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Are We Heading for a 90s-Style Recession?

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From flannel shirts and baggy jeans, to the golden age of hip-hop, there were many amazing things about the 90s. The recession wasn’t one of them. 

But are we headed back to the future?

In today’s climate of climbing interest rates and sky-high inflation that’s rendering the cost of basic living unattainable for many, the idea of a looming recession is both the subject of endless headlines and conversations. 

A new report from Desjardins examines what conditions would have to be in place for Canada to experience a 1990s-style recession. In Back to the Future: What it Would Take to Get a 1990s-Style Recession in Canada, Desjardins’ Randall Bartlett, Senior Director of Canadian Economics, and Lorenzo Tessier-Moreau, Principal Economist forecast a mild recession in Canada for the first half of 2023. They acknowledge that today’s economy may trigger fear of a repeat of history, when similar conditions — climbing interest rates, high inflation, and a housing market slowdown — led to a recession. 

For those in need of a refresher, the 1990s recession saw the most dramatic decline in real household consumption of any Canadian recession since World War II. And people are worried that history could repeat itself. 

Bartlett and Tessier-Moreau forecast a 50% of a mild recession in the first half of next year. They highlight that annual GDP growth is expected to be flat in 2023, while household consumption should advance by 1.6%. 

Recession
Toronto, Bell Trinity Tower on a sunset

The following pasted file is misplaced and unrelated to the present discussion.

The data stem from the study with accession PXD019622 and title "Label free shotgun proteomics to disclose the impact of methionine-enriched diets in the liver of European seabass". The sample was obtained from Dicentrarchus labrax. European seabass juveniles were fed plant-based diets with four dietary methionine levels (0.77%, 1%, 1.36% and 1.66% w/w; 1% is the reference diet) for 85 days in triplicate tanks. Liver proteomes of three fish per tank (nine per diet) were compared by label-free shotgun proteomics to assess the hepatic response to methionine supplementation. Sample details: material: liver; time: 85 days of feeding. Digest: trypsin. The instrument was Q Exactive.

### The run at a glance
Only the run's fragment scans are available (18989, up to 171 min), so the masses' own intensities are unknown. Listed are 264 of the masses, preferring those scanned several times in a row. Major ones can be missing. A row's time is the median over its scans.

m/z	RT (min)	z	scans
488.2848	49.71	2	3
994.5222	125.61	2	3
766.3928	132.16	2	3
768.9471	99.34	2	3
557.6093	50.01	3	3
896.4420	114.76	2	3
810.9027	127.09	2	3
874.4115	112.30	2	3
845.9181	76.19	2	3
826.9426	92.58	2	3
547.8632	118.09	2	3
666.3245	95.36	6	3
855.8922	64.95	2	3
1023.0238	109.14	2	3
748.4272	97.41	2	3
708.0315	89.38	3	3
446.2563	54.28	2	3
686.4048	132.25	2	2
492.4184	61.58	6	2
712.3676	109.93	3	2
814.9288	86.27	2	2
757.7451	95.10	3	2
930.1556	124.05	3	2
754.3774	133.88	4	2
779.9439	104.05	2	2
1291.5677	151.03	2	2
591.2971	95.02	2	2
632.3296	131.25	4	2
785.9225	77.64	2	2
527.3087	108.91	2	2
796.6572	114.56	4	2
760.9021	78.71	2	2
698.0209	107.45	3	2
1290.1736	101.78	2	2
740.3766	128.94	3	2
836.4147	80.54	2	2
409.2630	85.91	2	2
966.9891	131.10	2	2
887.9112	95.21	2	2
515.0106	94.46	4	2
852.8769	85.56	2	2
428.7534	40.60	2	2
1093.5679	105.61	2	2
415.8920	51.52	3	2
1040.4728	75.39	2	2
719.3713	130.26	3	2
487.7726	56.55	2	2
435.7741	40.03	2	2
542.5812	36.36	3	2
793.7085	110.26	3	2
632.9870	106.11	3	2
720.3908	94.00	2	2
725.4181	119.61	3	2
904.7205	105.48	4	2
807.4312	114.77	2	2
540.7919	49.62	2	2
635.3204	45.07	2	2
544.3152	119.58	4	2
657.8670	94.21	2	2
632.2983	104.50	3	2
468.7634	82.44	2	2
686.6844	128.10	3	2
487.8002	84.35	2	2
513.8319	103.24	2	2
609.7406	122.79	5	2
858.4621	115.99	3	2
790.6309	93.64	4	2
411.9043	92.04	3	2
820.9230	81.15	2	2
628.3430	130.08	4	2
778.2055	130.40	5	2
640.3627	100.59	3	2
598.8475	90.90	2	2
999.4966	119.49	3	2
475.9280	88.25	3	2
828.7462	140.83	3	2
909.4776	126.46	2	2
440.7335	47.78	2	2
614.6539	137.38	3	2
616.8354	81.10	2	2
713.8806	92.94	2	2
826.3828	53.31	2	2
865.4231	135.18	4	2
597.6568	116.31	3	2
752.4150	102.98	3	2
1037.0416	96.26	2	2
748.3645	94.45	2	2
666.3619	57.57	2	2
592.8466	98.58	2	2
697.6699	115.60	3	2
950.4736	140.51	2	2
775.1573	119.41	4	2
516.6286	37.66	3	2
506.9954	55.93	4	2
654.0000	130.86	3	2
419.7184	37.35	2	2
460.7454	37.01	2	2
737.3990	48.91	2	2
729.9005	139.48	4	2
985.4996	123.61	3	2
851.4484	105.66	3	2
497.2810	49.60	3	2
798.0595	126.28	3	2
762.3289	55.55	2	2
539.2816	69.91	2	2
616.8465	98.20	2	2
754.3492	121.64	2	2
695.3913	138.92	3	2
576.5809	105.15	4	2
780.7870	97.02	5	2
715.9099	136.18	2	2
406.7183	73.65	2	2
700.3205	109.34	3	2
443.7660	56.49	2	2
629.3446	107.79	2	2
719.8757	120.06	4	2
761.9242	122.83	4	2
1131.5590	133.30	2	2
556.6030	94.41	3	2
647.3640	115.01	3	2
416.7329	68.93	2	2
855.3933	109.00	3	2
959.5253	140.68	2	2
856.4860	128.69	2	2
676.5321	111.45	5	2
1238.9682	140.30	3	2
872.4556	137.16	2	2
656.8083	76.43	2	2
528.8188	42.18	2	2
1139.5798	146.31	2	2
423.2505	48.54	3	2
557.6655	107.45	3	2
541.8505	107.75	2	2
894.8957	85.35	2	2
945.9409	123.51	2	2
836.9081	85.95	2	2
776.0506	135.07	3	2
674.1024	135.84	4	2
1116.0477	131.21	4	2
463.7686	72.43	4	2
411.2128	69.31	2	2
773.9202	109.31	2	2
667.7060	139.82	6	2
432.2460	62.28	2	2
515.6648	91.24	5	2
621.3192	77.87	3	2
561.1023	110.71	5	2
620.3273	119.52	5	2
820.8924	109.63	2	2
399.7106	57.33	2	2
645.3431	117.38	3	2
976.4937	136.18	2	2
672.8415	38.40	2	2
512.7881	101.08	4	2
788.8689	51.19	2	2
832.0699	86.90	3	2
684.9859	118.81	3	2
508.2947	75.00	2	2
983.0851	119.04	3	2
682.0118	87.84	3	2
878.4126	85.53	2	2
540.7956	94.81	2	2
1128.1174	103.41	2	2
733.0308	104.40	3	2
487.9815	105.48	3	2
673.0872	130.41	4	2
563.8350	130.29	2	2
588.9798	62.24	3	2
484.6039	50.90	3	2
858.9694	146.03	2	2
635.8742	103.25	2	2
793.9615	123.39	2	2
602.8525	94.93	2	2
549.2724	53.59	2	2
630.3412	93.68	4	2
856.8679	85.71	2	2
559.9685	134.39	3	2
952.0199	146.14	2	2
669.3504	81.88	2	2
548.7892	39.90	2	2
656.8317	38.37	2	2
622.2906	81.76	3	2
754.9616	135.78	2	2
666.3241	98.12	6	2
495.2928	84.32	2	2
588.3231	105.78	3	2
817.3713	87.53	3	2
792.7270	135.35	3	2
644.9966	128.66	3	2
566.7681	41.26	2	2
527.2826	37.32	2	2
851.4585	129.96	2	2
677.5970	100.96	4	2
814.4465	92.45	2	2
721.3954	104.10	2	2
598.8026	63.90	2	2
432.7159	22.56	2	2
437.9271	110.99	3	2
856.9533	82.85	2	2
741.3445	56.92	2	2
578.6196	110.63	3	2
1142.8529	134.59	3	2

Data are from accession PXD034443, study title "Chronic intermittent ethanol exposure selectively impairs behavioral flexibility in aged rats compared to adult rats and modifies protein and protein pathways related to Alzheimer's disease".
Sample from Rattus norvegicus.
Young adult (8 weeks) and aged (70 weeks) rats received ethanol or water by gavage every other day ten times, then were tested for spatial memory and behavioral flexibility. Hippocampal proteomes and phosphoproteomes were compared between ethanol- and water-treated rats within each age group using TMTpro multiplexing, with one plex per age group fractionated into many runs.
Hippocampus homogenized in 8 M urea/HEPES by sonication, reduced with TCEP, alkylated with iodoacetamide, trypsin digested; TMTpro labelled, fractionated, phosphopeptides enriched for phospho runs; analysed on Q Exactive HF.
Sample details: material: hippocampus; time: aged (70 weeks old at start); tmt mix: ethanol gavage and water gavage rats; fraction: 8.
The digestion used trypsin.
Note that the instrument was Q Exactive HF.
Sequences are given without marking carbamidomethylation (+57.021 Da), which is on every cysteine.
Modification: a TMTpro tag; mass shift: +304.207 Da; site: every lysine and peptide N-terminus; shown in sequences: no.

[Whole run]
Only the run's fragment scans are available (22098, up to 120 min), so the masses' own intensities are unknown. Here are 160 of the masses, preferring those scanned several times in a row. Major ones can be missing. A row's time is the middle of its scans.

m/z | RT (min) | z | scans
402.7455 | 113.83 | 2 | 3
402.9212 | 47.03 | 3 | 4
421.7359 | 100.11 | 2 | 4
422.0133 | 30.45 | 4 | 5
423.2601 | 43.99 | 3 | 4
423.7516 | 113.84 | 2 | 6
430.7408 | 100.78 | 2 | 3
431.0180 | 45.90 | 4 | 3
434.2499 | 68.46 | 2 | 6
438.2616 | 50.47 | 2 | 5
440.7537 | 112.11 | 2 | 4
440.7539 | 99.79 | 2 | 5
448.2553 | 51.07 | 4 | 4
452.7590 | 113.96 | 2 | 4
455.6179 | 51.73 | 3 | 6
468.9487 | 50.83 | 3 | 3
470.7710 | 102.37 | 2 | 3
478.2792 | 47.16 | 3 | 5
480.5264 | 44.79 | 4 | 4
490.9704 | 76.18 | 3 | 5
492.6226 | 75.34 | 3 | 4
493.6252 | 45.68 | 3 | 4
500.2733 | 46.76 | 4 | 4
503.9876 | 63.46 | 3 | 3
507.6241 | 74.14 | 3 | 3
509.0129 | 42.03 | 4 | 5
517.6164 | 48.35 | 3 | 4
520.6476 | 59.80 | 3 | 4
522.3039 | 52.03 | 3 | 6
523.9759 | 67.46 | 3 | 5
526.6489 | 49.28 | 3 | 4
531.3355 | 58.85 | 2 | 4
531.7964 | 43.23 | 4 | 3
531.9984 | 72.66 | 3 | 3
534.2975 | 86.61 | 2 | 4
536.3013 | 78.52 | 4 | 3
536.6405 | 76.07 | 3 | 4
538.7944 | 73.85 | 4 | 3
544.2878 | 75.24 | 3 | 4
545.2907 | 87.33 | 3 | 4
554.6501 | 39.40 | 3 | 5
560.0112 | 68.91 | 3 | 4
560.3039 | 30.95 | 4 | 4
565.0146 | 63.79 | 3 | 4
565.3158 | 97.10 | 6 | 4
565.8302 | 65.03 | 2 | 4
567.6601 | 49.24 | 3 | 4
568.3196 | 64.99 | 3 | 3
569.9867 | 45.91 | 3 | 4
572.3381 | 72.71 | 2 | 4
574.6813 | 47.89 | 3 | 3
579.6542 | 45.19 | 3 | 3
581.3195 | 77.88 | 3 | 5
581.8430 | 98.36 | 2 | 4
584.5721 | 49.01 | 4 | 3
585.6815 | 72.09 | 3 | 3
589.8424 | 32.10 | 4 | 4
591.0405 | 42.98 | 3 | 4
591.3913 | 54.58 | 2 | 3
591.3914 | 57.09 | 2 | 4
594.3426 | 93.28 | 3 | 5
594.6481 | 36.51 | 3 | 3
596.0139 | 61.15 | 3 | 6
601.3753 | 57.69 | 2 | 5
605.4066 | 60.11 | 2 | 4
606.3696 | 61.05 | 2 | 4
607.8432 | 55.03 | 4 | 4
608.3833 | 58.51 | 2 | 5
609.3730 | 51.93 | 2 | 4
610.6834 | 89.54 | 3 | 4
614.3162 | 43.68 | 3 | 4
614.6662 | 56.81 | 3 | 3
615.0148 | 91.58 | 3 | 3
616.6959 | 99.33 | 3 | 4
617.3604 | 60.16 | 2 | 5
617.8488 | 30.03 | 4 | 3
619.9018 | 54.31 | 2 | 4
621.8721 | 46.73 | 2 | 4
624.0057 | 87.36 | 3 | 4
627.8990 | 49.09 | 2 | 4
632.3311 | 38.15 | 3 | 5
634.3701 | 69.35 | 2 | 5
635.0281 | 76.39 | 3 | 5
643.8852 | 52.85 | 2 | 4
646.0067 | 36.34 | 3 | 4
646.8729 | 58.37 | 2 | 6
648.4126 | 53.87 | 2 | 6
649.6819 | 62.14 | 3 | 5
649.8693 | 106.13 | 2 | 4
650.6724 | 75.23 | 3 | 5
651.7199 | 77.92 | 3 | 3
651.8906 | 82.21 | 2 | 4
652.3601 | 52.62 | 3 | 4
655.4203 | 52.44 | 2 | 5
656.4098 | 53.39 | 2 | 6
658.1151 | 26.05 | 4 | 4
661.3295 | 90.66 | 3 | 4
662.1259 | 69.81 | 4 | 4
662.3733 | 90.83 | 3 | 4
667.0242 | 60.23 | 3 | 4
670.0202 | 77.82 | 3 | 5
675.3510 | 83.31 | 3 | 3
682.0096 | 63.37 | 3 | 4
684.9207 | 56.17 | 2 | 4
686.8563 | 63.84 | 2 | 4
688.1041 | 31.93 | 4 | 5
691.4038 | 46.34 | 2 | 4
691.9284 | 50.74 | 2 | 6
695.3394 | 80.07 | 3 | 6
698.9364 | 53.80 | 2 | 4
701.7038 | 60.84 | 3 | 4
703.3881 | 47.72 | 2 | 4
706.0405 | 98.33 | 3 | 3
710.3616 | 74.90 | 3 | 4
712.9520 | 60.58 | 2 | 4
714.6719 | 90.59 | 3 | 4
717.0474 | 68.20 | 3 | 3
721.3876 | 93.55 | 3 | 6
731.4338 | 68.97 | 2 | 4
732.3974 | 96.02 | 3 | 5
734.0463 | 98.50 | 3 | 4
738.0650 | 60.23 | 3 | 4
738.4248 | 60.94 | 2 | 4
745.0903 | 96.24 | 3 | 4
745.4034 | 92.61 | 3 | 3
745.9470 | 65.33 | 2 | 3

The authors say that risks to the baseline forecast are tilted to the downside. “If households dig in by slashing consumption and keeping the savings rate elevated, the real GDP growth could contract like it did in the early 1990s,” reads the report. “In this downside scenario (as much as a 30% chance of occurring), we could see real GDP fall by 1.5% in 2023 and real household consumption decline by 1.1%.”

According to the report, materially low consumption will have knock-on effects on the labour market. According to Bartlett and Tessier-Moreau, in the downside scenario, employment shrinks by 0.3% in 2023 (vs. a 0.3% advance in their baseline scenario) and, consequently, the unemployment rate rises to 7.0% in 2023 (vs. 6.5% in their baseline). “With employment and household income falling, other real GDP expenditure categories such as residential investment would also move lower relative to our baseline forecast,” reads the report. 

The economists expect that this would prompt the Bank of Canada to reverse course sooner than Desjardins’ baseline scenario. After months of interest rates that began once the ground began to thaw, Bartlett and Tessier-Moreau say that the Bank of Canada could begin cutting interest rates as early as the second quarter of 2023 if the downside scenario comes to fruition. The authors say that the overnight rate could reach 3% by the end of 2023, vs. 3.5% in their baseline projection. 

However, on the other hand, the authors says that more aggressive interest rate hikes by the Bank of Canada could squeeze mortgage holders enough to not just reduce spending, but also increase insolvencies if the unemployment rate spikes. “New listings would likely rise if this were to happen, pushing the sales‐to‐new‐listings ratio lower. This could lead to a prolonged 1990s‐style seller’s market and recession,” they write.

A policy mistake by the Federal Reserve could have similar implications for Canada, say the economists, driving up longer‐term borrowing costs at home while weakening the prospects for Canadian exports. “But
what if Canadians instead take on more debt to keep up their consumption?,” they write. “This could mean a less severe downturn in the short run, possibly prompting a stronger response from the Bank of Canada and leading to even more insolvencies and pain in the future. Needless to say, the risks to our baseline forecast are tilted very much to the downside.”

The bottom line, say the authors, is that risks to the outlook abound, whether from consumers slashing spending or banks hitting the breaks too hard. “Canadians would therefore be wise to keep the downside scenario in mind,” they write. “That said, we don’t think it’s the most likely outcome.”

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